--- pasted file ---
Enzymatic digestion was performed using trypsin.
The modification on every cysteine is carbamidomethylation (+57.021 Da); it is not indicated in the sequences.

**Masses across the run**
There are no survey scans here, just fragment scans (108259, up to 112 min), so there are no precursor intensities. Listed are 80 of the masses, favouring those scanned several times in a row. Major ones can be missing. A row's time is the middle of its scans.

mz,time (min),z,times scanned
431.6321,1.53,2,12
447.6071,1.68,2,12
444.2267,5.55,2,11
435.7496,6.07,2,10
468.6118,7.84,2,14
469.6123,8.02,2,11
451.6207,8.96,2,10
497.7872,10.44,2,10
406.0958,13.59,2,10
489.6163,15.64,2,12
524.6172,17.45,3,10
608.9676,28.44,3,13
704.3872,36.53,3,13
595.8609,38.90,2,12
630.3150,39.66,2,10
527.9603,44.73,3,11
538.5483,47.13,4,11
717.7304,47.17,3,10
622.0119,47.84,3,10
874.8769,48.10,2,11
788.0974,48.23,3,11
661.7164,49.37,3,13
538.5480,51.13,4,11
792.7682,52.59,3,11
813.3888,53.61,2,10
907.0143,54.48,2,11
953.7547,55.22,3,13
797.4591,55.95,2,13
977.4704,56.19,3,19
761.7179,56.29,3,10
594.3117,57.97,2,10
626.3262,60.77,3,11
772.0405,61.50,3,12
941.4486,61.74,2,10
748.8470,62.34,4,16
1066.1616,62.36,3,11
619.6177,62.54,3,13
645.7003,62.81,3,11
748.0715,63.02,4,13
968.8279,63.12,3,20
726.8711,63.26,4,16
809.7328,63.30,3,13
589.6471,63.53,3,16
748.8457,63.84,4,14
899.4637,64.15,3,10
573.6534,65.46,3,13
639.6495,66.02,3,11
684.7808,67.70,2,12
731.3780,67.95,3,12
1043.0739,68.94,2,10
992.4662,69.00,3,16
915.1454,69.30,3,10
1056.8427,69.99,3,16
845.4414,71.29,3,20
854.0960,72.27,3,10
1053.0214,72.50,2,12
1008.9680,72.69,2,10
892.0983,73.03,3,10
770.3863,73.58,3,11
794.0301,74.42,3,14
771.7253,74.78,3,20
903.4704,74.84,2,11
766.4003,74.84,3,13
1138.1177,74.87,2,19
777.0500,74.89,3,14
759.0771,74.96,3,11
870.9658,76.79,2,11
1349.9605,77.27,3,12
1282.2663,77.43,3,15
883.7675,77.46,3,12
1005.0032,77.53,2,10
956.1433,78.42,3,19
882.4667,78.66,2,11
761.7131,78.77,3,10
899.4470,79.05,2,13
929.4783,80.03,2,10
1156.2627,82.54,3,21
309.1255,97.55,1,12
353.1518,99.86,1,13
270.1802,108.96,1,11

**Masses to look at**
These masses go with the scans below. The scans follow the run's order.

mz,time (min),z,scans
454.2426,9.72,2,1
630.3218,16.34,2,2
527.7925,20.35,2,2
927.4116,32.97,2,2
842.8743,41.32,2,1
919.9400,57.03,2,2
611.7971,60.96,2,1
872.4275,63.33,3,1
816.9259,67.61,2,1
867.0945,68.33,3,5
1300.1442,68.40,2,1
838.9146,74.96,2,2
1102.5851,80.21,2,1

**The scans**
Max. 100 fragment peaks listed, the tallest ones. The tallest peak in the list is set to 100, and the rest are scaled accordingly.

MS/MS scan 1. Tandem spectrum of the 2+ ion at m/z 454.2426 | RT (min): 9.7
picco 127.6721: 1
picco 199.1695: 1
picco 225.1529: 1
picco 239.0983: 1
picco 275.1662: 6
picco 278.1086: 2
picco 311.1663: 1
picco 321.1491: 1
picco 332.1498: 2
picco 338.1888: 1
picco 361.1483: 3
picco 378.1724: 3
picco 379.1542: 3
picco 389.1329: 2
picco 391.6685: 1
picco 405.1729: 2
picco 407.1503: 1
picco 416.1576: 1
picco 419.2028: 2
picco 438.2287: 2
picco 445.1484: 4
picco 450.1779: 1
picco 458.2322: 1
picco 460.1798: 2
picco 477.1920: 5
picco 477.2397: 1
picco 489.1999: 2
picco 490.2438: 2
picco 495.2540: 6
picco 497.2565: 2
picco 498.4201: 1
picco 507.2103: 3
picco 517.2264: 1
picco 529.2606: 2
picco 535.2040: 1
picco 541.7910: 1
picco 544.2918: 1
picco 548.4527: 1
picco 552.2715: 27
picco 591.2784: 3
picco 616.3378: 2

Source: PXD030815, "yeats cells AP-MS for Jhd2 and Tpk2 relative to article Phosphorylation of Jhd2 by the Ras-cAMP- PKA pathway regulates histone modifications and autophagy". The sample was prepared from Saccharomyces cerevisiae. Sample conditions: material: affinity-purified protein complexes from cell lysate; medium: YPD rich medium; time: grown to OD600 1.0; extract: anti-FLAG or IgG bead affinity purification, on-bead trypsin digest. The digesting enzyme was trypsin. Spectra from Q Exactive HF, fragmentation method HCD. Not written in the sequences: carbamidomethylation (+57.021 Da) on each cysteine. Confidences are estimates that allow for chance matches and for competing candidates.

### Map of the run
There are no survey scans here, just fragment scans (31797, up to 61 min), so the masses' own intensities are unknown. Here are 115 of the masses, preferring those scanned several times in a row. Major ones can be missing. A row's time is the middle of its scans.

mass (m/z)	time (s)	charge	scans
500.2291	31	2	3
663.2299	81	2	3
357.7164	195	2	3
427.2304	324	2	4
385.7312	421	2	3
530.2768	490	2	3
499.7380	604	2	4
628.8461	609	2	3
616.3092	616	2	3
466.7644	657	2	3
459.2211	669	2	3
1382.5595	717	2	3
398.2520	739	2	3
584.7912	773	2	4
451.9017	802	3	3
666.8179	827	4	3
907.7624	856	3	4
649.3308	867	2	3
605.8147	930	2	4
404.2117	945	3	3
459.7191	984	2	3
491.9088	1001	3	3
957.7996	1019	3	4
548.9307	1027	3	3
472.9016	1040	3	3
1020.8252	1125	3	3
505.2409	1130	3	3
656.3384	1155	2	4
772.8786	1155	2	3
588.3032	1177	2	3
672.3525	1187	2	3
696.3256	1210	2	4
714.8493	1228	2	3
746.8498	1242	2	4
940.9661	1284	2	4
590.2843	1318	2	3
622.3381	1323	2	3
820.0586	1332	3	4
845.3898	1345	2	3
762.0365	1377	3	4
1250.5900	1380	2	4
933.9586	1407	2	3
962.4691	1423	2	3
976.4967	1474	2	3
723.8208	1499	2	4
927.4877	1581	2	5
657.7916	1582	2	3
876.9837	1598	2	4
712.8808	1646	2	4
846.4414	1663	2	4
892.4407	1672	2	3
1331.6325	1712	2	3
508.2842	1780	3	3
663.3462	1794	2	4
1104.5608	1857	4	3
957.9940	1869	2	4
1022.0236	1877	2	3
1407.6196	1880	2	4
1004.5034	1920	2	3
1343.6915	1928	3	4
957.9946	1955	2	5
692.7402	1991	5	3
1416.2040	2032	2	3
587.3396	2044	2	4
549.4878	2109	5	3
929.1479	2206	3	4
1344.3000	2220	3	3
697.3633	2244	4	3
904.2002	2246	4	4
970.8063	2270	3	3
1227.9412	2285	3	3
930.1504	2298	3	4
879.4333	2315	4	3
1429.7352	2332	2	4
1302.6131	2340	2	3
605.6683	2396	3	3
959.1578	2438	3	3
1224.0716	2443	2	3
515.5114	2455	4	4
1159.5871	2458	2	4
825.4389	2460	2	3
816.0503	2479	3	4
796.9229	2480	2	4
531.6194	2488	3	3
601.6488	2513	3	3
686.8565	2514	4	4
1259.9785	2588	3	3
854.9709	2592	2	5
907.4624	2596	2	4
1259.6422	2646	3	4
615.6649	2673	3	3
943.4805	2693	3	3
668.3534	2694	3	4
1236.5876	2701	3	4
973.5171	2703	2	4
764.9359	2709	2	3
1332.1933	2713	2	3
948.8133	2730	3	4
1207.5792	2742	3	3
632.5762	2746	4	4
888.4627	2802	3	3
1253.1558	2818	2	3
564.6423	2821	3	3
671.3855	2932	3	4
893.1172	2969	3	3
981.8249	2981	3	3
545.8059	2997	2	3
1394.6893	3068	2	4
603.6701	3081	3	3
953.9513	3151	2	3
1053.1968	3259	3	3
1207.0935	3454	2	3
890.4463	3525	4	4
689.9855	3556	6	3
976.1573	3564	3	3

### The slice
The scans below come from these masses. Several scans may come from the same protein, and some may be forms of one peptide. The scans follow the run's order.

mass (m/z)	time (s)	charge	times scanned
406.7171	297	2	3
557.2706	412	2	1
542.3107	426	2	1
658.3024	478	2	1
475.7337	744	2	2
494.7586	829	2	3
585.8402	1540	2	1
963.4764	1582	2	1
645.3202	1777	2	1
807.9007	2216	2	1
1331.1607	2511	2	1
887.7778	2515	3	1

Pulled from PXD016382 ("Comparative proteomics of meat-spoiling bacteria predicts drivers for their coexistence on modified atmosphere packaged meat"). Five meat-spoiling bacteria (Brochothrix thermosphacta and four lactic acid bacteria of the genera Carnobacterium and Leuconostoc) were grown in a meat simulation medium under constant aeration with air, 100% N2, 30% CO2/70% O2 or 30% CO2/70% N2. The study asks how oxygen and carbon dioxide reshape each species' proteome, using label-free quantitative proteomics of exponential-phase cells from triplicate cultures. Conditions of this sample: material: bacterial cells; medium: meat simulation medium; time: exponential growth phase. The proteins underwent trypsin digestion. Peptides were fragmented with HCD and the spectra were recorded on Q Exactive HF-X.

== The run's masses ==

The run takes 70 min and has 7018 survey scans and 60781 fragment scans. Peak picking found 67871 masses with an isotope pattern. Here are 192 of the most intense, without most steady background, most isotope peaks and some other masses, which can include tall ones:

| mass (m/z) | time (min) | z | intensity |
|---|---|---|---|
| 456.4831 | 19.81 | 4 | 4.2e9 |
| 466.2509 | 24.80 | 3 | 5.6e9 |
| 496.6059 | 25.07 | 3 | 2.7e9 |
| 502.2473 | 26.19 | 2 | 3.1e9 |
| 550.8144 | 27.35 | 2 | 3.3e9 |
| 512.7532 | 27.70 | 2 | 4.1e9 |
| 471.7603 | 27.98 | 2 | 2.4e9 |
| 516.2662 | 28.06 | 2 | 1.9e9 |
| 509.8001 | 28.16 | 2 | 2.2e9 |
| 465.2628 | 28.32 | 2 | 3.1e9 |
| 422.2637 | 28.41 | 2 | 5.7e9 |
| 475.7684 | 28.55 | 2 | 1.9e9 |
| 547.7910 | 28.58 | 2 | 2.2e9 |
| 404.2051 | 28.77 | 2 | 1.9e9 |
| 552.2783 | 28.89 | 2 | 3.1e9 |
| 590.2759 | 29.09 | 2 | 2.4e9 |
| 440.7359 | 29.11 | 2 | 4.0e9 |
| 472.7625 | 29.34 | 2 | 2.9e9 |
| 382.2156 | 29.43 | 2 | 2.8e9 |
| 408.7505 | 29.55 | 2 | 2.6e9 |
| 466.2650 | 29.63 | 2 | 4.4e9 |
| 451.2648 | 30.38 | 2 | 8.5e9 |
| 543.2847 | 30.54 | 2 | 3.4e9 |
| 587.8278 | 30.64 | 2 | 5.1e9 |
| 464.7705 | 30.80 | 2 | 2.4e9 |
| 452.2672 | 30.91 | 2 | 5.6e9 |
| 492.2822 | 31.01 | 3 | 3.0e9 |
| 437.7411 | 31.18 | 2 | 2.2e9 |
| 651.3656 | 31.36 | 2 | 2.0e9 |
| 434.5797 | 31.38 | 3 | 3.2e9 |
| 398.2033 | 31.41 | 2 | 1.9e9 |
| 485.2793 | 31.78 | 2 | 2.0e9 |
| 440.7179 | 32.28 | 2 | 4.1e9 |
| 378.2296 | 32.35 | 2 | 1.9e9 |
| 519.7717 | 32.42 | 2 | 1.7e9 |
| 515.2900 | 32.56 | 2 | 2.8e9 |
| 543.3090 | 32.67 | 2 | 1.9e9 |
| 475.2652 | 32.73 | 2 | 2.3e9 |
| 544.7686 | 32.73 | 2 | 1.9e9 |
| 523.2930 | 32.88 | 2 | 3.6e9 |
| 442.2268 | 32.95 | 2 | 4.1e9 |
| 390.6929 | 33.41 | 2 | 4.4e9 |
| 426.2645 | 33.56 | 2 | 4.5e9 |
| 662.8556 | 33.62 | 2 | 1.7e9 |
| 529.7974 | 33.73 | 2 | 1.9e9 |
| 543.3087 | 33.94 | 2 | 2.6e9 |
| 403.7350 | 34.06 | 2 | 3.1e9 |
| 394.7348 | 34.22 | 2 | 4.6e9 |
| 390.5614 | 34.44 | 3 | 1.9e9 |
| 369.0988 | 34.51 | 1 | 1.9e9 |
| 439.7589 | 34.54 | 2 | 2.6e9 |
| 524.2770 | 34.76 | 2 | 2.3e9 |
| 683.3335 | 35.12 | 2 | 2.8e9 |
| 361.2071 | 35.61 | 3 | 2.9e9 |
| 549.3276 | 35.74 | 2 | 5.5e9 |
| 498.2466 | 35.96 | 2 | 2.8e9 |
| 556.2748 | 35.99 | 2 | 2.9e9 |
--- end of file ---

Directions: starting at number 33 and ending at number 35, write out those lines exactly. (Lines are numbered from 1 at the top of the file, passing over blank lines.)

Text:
797.4591,55.95,2,13
977.4704,56.19,3,19
761.7179,56.29,3,10